Further investigation of extended intron sequences or promoter regions of the tau gene and additional candidate genes on chromosome 17q21, therefore seems to be necessary in order to identify the additional causes of FTDP‐17.
The Tau N279K Exon 10 Splicing Mutation Recapitulates Frontotemporal Dementia and Parkinsonism Linked to Chromosome 17 Tauopathy in a Mouse Model
It is demonstrated that transgenic mice expressing human tau protein with this mutation develop neurodegeneration as result of aberrant splicing, suggesting a possible mechanism for parkinsonism in FTDP-17.


Localization of frontotemporal dementia with parkinsonism in an Australian kindred to chromosome 17q21–22
This analysis included the microtubule‐associated protein tau that is the major component of the paired helical filaments observed in Alzheimer's disease, and no pathogenic mutations were identified in either the tau gene or in any of the other genes analyzed.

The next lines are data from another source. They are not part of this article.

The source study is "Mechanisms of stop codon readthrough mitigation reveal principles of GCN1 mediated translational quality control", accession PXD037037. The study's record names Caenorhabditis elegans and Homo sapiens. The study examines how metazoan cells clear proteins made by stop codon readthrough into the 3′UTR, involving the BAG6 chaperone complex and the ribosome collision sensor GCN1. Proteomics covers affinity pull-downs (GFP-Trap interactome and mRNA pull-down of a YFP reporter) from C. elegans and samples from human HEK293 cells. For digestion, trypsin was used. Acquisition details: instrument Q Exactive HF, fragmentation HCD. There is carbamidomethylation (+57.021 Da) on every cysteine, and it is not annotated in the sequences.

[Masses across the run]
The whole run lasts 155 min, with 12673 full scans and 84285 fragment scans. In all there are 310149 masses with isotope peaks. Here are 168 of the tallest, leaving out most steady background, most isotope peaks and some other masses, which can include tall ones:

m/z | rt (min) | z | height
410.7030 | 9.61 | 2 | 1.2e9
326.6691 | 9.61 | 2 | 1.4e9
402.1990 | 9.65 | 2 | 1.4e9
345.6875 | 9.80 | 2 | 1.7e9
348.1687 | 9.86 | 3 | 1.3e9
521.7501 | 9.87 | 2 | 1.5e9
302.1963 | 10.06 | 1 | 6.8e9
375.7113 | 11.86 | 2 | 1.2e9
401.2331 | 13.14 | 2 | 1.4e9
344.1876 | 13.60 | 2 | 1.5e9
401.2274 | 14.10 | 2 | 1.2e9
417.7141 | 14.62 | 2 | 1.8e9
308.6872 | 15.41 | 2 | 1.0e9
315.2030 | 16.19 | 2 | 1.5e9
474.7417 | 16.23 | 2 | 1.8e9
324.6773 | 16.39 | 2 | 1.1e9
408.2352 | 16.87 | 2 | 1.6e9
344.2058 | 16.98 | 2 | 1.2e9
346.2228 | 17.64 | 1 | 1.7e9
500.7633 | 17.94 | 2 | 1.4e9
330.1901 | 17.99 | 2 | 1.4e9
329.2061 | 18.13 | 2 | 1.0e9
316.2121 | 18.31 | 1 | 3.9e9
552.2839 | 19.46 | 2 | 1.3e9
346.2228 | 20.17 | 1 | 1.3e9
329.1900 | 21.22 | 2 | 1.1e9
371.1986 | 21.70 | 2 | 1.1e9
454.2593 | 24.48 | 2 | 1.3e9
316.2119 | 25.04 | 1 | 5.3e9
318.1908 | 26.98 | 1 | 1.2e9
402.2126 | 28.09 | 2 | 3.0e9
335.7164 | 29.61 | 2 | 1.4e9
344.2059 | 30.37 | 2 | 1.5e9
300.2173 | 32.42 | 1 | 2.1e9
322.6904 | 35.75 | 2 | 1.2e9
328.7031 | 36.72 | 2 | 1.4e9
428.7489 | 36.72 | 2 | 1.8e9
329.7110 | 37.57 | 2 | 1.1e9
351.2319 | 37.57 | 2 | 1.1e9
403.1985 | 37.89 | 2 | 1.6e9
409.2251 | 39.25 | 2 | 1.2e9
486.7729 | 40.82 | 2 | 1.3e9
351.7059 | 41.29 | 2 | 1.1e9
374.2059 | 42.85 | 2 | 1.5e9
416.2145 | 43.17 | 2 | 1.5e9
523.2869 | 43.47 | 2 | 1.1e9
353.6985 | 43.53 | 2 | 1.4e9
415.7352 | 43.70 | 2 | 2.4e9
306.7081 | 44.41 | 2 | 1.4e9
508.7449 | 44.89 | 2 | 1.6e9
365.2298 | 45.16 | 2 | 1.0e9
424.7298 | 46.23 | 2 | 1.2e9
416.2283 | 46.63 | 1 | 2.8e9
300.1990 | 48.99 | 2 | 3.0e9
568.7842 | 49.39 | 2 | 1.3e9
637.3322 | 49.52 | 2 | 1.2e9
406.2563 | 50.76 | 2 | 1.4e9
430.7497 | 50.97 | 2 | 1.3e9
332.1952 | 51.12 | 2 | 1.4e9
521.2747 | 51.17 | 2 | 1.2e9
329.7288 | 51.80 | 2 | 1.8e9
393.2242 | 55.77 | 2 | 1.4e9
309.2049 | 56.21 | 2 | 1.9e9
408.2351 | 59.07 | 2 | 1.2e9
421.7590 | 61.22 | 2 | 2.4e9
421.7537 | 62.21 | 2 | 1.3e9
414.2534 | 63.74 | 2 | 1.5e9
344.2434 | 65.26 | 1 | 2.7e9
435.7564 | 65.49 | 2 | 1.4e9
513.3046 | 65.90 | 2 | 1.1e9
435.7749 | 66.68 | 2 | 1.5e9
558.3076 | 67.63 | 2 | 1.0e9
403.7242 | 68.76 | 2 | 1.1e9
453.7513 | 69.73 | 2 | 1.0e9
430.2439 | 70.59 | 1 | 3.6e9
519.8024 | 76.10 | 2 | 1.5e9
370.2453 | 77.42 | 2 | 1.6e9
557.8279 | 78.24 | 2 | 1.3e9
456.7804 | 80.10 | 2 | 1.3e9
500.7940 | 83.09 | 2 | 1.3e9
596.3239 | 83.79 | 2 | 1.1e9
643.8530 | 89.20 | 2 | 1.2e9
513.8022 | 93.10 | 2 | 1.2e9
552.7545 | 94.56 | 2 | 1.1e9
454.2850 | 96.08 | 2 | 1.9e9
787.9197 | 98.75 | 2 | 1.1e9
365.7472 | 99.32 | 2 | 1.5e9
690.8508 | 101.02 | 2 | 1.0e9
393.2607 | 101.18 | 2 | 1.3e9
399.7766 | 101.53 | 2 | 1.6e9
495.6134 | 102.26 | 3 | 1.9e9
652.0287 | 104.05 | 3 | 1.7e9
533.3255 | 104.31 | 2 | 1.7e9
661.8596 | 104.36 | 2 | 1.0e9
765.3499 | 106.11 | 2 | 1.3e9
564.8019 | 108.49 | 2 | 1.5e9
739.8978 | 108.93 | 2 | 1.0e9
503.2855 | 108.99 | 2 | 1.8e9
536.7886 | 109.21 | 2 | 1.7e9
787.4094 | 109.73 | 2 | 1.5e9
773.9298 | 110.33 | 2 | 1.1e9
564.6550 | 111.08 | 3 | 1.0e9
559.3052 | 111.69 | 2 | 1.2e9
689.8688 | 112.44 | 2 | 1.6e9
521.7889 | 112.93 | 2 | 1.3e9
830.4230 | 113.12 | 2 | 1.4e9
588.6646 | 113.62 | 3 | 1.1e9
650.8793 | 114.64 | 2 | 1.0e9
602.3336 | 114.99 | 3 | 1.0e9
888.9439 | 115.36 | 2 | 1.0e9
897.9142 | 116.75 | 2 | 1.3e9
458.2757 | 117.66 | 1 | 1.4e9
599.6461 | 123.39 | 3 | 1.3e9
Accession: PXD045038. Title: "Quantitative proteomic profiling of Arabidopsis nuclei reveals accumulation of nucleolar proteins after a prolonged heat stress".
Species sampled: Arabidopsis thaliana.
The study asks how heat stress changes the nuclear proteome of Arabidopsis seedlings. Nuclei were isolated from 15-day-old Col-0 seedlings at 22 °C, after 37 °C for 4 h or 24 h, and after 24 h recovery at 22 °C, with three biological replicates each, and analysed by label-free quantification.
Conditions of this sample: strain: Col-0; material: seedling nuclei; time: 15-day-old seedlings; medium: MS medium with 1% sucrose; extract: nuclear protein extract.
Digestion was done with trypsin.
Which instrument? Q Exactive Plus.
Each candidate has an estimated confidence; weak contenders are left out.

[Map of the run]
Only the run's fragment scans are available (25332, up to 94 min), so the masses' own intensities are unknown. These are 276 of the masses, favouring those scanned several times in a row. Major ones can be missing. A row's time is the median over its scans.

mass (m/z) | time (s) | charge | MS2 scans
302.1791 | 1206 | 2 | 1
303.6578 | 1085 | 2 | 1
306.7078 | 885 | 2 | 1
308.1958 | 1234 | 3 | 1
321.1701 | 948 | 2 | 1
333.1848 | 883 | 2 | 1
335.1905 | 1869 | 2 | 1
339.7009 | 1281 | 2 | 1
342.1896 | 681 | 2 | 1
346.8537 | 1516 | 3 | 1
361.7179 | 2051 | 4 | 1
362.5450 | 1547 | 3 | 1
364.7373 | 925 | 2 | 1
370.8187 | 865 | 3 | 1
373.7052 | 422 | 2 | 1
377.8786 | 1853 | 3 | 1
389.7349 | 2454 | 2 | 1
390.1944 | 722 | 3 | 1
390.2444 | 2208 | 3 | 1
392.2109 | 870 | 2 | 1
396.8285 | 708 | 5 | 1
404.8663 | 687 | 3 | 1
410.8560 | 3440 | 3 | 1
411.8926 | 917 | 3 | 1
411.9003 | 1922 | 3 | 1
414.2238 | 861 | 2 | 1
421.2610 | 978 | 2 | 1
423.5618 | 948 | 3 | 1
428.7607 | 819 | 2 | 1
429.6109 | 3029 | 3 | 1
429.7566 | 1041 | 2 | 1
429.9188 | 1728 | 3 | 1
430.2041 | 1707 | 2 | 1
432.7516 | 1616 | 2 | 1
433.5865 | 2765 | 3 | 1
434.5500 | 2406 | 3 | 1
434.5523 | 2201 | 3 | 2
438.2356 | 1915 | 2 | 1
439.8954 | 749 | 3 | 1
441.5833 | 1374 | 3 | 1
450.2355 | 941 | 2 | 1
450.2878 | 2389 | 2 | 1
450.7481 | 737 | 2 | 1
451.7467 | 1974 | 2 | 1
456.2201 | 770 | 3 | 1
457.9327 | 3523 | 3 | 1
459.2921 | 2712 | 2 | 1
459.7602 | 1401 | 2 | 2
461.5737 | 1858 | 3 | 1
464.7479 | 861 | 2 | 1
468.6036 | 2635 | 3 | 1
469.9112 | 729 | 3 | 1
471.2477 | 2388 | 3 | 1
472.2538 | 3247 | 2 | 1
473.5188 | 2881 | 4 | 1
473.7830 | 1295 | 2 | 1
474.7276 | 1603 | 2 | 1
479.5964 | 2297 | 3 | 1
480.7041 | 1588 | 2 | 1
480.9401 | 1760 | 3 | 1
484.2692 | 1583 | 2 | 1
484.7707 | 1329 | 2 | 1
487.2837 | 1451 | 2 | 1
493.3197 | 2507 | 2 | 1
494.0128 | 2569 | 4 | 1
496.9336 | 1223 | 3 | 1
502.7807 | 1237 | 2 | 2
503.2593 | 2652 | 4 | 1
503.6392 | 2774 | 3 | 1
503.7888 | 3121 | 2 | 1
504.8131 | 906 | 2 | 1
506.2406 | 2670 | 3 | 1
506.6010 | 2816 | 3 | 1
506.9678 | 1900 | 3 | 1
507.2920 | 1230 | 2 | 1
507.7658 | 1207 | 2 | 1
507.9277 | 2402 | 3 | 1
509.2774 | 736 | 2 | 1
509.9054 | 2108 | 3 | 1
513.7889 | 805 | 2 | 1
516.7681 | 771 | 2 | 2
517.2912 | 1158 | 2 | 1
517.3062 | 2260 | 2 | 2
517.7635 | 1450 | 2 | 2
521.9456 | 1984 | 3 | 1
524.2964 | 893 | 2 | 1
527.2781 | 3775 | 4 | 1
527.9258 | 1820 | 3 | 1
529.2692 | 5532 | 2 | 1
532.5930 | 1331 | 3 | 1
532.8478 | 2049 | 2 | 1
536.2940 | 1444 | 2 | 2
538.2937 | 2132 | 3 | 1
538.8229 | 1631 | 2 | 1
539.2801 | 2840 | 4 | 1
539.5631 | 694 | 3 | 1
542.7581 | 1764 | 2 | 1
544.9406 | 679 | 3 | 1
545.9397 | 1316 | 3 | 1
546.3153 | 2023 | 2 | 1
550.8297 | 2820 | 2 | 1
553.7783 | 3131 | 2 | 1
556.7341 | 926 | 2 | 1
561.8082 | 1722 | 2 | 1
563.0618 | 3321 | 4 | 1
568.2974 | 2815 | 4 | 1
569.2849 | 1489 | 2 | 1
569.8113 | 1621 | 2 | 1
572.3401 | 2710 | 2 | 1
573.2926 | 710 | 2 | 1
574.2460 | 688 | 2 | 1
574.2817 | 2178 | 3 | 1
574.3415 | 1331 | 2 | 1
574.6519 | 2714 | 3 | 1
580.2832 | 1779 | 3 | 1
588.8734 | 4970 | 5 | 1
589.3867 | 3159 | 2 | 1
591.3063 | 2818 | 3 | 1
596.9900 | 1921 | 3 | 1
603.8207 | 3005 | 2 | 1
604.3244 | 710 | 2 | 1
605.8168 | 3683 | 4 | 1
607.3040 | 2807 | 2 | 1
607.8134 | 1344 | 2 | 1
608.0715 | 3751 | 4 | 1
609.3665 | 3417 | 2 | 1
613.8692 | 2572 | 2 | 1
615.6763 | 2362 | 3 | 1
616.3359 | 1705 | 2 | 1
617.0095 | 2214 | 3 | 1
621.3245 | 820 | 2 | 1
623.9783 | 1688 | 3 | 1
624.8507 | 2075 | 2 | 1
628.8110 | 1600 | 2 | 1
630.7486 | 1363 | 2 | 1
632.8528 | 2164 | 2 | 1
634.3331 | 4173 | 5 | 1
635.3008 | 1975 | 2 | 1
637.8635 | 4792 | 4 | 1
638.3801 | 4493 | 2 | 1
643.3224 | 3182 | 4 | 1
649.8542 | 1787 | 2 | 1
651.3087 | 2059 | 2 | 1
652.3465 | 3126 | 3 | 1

Mapping of a disease locus for familial rapidly progressive frontotemporal dementia to chromosome 17q12-21.
The genetics of a Swedish family with an early-onset type of rapidly progressive FTD, associated with muscular rigidity and akinetic movements, and Sequencing of the translated exons of a strong candidate gene in the linked region of chromosome 17, the tau gene, failed to identify any mutations segregating with the disease.
Familial multiple-system tauopathy with presenile dementia is localized to chromosome 17.
Neuropathologic studies of nine affected individuals showed neuronal loss in several areas of the CNS, as well as argentophilic tau-immunopositive inclusions in neurons and in oligodendroglia.
Hereditary frontotemporal dementia is linked to chromosome 17q21—q22: A genetic and clinicopathological study of three dutch families
Evidence is reported for linkage to chromosome 17q21–q22 with a maximum lod score of 4.70 at Θ = 0.05, suggesting that a group of clinically related neurodegenerative disorders may originate from mutations in the same gene.
Localization of the gene for rapidly progressive autosomal dominant parkinsonism and dementia with pallido-ponto-nigral degeneration to chromosome 17q21.